I am a lifetime entrepreneur. Even when working for large organizations I find my approach to be entrepreneurial (what my mentor Gifford Pinchot would call Intrapreneurial).
It took me a while to accept that being an entrepreneur is part of my fundamental nature. It wasn’t until my father retold me some stories about my childhood that the appellation truly clicked for me as being true. He would point out the treehouse in the woods that I organized, the sci-fi fanzine that I published, the software I wrote for a psychologist at age 16, and many other stories.
My father he would tell me that he sometimes feared that I would be beat up by my peers in childhood because of this tendency. I was always the one who would discover the game that we should play together, the one that would suggest new ideas—but I didn’t have the typical talents that children expect of their leaders. I was average looking, not charismatic, not strong nor quick and I not part of the “in crowd”. However, I muddled through my form of childhood leadership with the minimum of peer trouble.
I have discovered that I am different then many other lifetime entrepreneurs.Unlike them, I never sold lemonade on the curbside—I am not a natural salesman. I never led a sports team. I never bought candy cheaply at the market and sold it for a higher price at school. Instead, for me entrepreneuring was about discovering and sharing a passion with friends and doing something with it — a less self-serving variant of Tom Sawyer’s inspirational “Does a boy get a chance to whitewash a fence every day?” pitch.
Yahoo Employee Volunteers. This means that what I do best is bring people together with a common passion to create things. All of the successes of my career have had that as a fundamental element of what I do.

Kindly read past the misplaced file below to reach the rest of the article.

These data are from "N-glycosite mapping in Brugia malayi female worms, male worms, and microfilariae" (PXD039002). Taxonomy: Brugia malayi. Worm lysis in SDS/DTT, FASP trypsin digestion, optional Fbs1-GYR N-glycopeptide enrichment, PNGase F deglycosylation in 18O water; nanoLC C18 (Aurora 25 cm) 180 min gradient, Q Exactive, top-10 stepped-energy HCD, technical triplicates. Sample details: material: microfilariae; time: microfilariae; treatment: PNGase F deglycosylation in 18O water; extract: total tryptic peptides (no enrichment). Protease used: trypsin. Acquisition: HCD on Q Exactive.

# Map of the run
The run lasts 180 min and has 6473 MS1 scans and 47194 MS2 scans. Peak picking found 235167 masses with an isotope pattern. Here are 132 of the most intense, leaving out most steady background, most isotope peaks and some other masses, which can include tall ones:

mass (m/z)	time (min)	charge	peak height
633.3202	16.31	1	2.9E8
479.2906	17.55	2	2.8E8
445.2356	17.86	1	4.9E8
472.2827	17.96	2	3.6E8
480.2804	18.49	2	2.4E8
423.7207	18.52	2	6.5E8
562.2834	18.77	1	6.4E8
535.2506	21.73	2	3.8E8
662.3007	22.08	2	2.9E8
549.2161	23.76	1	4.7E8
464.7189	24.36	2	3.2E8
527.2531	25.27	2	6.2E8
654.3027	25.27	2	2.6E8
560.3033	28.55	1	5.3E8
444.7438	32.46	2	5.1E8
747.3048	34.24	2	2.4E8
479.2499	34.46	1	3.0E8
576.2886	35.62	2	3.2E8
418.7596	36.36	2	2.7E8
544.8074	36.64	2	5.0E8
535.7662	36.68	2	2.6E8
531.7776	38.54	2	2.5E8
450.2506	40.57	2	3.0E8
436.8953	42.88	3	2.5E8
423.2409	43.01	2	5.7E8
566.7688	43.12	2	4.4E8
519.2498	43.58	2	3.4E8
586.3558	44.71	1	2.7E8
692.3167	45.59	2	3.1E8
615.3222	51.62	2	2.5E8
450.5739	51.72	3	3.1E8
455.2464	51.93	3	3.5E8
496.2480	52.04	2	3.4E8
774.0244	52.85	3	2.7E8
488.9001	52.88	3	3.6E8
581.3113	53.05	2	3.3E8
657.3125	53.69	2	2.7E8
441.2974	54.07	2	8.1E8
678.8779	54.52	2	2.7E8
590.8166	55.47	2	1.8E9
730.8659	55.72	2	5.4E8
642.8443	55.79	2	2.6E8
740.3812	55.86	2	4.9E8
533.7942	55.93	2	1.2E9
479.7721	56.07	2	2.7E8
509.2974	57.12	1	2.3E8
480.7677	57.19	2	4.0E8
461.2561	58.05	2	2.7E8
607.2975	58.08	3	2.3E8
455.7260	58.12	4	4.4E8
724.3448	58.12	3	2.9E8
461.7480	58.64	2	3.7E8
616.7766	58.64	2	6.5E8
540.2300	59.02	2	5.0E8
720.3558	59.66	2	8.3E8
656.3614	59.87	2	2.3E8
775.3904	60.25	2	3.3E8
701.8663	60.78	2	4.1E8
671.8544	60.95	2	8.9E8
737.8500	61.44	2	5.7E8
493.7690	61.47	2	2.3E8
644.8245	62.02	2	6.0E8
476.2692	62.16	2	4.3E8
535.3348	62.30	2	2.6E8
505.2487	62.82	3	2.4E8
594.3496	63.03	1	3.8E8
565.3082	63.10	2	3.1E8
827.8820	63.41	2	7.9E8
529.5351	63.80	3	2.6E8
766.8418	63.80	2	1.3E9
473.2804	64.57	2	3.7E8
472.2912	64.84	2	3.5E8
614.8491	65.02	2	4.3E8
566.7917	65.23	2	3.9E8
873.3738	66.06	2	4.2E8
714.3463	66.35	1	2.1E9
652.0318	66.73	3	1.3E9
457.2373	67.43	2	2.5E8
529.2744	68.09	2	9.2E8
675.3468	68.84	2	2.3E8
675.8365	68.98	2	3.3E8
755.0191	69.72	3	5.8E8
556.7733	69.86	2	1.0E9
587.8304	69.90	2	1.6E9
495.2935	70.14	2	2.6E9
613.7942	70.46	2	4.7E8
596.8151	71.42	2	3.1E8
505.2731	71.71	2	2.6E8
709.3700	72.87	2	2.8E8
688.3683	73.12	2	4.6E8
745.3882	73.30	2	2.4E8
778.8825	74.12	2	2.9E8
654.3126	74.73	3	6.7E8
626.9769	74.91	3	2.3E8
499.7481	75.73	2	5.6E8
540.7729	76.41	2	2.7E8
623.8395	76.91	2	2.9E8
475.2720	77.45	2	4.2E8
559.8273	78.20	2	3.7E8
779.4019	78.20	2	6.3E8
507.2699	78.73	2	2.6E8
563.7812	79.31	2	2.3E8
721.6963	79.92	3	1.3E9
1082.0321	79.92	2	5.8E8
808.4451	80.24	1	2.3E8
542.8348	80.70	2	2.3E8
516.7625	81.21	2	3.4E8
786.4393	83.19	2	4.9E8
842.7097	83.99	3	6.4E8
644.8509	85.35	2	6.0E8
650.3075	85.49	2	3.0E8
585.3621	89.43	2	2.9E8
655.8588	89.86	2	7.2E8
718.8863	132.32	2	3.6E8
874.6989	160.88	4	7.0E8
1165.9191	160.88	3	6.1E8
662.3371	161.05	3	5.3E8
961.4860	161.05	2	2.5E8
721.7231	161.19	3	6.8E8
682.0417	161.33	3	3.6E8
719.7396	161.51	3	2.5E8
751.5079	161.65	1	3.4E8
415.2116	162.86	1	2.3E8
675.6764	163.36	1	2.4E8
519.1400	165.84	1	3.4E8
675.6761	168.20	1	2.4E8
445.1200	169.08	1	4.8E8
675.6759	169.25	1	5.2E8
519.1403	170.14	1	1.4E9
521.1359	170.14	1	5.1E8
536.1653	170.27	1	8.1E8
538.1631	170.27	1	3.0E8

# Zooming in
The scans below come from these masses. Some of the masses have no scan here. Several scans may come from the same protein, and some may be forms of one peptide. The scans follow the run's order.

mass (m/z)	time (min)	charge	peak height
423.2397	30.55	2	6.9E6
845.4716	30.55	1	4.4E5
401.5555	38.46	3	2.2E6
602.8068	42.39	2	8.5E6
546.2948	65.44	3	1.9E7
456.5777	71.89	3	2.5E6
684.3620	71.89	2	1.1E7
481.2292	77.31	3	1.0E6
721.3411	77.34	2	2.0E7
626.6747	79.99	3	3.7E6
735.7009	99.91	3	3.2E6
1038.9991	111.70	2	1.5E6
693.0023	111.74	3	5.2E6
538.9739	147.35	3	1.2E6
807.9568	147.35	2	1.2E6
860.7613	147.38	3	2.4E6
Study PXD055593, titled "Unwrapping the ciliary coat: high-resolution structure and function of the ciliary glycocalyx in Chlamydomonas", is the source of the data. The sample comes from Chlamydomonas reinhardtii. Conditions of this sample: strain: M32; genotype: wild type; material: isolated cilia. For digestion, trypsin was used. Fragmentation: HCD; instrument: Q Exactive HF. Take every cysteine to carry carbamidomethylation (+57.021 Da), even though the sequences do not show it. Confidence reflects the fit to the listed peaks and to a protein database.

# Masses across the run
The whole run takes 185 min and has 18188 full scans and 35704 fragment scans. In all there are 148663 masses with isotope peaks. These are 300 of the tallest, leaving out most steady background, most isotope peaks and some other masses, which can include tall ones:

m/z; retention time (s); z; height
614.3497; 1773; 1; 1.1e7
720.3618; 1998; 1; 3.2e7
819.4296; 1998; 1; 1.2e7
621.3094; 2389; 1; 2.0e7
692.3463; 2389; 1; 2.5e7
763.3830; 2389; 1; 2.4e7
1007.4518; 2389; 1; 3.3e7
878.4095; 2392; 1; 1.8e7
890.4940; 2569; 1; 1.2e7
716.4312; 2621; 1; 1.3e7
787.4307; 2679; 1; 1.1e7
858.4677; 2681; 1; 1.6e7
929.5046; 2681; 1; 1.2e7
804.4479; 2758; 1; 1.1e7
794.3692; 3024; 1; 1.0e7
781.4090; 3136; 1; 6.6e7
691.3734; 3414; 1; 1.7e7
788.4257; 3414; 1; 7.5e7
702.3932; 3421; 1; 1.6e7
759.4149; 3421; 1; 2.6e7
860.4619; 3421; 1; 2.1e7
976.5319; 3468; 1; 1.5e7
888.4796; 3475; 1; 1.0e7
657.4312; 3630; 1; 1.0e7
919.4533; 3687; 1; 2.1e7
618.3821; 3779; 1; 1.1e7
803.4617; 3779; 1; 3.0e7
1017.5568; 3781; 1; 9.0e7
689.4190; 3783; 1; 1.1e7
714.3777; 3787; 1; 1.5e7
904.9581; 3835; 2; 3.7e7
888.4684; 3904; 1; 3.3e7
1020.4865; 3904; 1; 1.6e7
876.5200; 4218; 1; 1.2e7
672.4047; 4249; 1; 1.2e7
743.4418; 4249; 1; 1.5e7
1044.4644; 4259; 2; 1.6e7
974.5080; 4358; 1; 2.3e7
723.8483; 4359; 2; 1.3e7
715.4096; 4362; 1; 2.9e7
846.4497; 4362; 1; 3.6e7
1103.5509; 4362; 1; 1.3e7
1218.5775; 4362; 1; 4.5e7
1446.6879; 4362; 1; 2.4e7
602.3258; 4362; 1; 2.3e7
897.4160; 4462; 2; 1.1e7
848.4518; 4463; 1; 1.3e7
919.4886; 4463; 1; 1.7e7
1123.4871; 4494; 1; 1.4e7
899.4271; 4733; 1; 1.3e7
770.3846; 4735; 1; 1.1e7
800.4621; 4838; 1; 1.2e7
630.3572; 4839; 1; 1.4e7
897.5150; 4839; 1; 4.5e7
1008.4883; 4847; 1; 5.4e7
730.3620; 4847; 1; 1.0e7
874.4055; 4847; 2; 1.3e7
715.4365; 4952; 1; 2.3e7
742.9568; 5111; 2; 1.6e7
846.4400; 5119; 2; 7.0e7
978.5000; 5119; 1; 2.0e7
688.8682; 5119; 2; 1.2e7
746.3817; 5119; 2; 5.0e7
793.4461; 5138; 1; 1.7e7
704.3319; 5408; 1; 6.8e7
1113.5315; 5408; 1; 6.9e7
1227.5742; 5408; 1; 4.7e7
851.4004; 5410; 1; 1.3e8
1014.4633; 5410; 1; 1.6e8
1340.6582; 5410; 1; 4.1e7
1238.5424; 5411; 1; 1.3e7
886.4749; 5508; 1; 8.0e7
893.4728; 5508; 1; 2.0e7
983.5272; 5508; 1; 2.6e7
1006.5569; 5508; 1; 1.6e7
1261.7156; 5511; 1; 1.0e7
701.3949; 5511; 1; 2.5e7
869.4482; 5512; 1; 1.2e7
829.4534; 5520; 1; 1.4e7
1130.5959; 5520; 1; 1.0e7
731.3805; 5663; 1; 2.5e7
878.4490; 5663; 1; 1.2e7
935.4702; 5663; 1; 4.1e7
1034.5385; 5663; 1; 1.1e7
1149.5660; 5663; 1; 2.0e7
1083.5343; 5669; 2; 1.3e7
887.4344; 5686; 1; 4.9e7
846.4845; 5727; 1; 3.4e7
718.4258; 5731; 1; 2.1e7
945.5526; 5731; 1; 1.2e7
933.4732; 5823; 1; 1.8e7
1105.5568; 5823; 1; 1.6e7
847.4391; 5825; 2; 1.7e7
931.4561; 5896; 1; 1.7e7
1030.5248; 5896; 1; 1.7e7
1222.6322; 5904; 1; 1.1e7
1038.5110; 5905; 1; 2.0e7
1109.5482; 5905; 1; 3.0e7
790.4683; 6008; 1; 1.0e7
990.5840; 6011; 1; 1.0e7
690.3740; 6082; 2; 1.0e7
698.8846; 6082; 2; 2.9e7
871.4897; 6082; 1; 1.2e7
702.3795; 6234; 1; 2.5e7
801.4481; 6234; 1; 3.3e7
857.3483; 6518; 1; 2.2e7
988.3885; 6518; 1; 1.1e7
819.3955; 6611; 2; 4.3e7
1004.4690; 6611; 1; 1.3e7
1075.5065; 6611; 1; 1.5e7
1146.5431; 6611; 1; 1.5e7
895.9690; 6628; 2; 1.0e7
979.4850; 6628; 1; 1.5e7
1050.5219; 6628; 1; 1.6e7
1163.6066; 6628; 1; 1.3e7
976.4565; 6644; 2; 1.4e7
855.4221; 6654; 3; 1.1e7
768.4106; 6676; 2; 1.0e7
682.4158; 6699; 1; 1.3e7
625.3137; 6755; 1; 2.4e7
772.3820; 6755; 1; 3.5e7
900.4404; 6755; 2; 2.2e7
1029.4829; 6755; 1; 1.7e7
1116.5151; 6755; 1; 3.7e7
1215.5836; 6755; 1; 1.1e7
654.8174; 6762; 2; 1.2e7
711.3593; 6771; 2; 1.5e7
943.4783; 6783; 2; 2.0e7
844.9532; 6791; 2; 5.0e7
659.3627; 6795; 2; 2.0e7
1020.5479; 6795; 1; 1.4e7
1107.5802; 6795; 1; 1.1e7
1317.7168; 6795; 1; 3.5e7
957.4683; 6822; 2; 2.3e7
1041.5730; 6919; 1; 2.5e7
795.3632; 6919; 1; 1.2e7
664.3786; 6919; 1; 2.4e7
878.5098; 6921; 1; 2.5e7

This gives me a somewhat different view of the nature of work — I have to have a relationship with those that work with me, I have to hold a space for the passions of everyone involved, and I have to marshal the creative best of everyone. This has made me an unusual leader and manager.
In recent years I have been teaching part-time in the sustainable MBA program at Bainbridge Graduate Institute. Even there I take an entrepreneurial approach, and teach my students in my own unique entrepreneurial style.
In last year’s class one of my students, Bria Schlottman, sent me a Twitter DM: “Could you do me a quick favor: in a brainstorm type of dump, what words come to mind when you think about ‘work’? Please list as many single words as possible.”
I replied: “flow, shared energy, companionship, natural light, fresh air, a bit noisy, good connectivity, shared lunches”
With this and many other responses from her social network she created a video, and her first post for this blog asking the question What is Work?
Even though the blog and video were assignments for my class, when the course was complete Bria and I continued to have a dialogue about the nature of work.
We each come from different perspective, but we both agree that our society’s relationship to work can and should improve. We both have some insights as to what that would require, but neither of us have the answers. Now that Bria has graduated and found gainful employment with her newly-minted MBA, she has the time and energy to take this topic forward, as do I. We believe that by collaborating together in this blog that we can inspire each other to dive deeper into this interesting topic.
Thus Bria and I invite you to show your insights with us and participate in whitewashing this fence, aka “Refreshing Work”.
(photo credit: AlexPears in “Yahoo Employee Volunteers” using CC-SA)
Life With Alacrity
© Christopher Allen